Joshua Blander

The King's College
  • According to theological consensus at least from the thirteenth century, at the End of Times our body will be resurrected and reunited with our soul. The resurrected body, although numerically identical to our present one, will be quite different: it will possess clarity, agility, subtility, and the inability to suffer. It is the last of these characteristics that will be of most concern in the present article. There are two reasons why impassibility presents a problem in the medieval framework.…Read more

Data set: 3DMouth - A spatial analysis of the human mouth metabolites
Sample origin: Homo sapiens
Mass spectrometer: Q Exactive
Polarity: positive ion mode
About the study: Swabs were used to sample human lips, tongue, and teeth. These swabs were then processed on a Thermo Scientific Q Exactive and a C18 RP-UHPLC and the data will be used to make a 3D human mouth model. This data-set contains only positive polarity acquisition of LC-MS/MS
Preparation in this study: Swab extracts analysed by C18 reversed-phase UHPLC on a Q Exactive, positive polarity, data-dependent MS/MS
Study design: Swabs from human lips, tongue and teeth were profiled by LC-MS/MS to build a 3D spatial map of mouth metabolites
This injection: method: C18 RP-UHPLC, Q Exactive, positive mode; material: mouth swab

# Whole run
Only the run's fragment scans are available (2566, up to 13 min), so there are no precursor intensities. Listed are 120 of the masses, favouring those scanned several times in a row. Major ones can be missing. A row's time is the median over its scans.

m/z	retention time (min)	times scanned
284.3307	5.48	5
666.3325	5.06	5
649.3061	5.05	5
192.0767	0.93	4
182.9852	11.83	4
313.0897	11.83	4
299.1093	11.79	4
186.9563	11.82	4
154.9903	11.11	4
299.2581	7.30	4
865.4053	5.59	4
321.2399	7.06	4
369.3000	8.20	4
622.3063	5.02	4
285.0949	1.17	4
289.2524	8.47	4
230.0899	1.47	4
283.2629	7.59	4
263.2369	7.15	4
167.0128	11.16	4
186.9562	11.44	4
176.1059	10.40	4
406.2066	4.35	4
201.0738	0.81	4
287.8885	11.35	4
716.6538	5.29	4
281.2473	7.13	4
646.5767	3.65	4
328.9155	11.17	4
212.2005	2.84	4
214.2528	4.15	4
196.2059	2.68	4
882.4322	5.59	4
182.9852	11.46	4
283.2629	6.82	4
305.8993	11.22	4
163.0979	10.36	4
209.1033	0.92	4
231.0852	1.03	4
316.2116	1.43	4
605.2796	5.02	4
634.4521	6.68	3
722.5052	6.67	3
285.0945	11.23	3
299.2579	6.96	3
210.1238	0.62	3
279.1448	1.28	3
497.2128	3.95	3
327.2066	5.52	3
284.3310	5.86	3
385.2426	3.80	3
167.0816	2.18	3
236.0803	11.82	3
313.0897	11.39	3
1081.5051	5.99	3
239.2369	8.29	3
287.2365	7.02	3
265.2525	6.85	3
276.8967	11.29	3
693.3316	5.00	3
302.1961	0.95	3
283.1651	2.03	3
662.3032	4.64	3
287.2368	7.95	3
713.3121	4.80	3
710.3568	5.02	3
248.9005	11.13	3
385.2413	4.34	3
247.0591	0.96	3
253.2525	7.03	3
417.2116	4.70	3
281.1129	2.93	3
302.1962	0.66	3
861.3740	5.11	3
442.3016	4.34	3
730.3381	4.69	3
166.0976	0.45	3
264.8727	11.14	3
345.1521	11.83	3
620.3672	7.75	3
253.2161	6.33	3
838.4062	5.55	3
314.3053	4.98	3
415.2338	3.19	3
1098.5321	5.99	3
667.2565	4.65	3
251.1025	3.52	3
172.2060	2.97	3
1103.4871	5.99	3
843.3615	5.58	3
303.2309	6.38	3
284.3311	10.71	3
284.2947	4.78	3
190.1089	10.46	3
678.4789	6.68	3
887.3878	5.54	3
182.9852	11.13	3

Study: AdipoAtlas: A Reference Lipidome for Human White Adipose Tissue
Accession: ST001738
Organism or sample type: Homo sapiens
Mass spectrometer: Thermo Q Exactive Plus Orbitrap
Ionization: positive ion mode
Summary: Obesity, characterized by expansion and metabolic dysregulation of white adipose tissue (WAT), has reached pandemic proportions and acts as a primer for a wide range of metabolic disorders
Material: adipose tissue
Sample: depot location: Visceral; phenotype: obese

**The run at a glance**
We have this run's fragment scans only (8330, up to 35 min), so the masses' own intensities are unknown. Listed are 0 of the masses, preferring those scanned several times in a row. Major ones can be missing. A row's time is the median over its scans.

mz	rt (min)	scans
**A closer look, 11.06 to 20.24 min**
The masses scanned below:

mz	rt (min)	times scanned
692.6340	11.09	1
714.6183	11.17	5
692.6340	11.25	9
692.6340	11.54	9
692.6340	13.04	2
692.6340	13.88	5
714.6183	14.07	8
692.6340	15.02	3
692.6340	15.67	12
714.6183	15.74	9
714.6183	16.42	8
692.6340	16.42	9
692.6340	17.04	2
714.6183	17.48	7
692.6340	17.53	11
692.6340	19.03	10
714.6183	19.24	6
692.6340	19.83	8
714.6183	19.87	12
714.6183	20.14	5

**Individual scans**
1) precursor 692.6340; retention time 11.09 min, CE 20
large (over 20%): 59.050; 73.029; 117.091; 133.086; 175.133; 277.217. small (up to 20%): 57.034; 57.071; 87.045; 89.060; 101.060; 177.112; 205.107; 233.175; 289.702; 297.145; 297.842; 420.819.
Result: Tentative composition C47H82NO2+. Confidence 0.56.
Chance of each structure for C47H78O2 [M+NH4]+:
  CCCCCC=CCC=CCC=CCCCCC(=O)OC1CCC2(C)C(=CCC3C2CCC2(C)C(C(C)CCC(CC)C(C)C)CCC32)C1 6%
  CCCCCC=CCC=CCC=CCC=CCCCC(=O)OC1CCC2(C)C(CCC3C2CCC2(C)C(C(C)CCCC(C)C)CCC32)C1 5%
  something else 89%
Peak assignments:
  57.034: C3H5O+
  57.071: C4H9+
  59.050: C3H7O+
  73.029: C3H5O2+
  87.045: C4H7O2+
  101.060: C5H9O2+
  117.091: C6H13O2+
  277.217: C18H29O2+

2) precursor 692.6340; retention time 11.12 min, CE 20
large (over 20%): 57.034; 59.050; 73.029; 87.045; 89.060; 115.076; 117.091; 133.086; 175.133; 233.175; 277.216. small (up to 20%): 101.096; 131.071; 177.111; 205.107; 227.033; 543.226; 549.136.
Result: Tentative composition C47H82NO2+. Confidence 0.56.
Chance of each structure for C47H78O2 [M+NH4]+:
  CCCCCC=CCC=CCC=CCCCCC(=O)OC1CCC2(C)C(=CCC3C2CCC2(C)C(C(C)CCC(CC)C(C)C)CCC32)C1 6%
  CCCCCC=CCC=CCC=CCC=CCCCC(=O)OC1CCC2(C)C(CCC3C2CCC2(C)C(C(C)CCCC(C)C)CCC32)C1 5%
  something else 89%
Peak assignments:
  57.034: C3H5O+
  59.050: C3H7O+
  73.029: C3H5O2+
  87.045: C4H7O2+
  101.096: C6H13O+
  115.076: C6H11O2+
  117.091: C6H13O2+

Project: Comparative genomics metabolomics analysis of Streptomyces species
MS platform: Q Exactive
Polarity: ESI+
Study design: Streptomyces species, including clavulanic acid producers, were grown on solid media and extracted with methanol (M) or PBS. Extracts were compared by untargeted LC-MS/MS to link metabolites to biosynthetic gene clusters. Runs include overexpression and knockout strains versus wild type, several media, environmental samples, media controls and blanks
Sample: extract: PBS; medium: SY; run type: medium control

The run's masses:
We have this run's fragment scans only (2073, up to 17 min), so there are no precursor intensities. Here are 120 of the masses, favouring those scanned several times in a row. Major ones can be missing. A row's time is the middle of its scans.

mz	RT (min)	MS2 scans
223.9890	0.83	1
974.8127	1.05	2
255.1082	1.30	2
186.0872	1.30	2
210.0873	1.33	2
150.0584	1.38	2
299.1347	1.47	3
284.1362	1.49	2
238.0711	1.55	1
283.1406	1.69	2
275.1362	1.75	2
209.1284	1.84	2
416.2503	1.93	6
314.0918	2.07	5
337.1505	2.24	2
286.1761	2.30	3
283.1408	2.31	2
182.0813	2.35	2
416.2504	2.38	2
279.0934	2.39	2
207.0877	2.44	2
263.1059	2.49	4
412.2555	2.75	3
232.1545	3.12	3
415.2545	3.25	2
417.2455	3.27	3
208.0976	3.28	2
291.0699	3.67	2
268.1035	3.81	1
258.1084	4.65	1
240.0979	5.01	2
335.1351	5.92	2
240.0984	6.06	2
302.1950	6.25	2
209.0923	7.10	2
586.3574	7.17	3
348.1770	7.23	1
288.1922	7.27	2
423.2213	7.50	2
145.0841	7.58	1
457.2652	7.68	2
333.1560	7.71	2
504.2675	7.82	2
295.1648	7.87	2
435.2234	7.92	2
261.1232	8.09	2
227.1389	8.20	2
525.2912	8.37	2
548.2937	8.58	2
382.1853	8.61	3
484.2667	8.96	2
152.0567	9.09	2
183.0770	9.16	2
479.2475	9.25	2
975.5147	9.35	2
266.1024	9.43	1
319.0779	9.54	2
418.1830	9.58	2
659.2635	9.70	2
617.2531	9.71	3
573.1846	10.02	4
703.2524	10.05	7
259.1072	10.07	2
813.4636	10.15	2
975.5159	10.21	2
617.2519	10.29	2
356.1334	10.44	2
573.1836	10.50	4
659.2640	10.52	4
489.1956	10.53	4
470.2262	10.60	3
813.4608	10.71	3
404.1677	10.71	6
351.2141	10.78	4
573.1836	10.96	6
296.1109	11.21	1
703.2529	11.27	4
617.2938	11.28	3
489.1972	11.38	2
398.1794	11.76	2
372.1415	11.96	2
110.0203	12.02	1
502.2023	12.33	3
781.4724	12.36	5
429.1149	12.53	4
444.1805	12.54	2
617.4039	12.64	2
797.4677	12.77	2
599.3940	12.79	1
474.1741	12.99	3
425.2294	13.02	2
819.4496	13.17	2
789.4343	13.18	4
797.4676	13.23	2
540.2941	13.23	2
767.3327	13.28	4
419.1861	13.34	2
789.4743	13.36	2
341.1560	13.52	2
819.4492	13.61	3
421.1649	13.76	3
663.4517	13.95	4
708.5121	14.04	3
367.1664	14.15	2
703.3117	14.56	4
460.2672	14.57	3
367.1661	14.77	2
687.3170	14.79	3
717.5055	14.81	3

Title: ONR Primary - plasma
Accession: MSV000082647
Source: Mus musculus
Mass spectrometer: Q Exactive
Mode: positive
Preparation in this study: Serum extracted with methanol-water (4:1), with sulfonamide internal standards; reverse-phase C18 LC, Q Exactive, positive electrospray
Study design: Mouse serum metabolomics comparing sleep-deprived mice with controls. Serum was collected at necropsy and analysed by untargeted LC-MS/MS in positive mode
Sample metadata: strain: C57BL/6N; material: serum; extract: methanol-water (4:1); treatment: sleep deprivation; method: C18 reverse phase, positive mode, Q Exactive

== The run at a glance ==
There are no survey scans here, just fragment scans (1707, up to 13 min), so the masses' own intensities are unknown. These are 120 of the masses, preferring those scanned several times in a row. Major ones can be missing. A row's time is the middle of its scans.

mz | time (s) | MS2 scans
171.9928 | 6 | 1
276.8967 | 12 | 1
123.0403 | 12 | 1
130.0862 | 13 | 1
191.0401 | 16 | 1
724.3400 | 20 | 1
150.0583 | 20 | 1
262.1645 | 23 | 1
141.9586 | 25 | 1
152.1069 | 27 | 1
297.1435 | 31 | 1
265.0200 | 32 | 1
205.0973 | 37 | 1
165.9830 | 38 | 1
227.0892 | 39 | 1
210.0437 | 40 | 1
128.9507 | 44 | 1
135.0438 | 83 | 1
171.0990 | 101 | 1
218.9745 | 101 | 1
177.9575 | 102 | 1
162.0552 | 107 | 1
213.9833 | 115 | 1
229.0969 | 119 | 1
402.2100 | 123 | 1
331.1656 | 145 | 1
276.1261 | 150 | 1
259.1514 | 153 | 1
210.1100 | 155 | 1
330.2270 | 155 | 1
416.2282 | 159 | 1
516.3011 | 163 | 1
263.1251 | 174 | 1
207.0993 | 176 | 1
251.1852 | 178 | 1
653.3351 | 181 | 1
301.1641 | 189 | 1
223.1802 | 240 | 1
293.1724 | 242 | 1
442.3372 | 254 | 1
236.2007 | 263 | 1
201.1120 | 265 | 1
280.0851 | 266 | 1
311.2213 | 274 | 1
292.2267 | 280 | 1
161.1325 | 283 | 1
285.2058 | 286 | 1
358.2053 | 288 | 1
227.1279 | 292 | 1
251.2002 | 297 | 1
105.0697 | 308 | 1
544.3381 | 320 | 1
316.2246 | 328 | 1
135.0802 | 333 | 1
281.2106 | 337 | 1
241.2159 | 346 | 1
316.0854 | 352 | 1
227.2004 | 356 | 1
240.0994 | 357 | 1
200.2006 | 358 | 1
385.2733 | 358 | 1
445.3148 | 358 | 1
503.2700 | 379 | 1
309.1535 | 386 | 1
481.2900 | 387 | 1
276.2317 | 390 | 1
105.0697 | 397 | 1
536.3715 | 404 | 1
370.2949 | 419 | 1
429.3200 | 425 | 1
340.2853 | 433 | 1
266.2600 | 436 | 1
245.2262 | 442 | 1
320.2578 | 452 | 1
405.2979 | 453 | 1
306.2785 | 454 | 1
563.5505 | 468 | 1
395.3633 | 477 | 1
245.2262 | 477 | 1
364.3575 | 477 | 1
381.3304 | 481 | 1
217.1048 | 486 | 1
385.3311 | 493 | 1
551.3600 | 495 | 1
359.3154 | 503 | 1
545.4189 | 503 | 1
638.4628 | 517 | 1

• Complexity without Composition
    Jeff Steele and Thomas Williams
    American Catholic Philosophical Quarterly 93 (4): 611-631. 2019.
    John Duns Scotus recognizes complexity in God both at the level of God’s being and at the level of God’s attributes. Using the formal distinction and the notion of “unitive containment,” he argues for real plurality in God, but in a way that permits him to affirm the doctrine of divine simplicity. We argue that his allegiance to the doctrine of divine simplicity is purely verbal, that he flatly denies traditional aspects of the doctrine as he had received it from Augustine, Anselm, and Aquinas, …Read more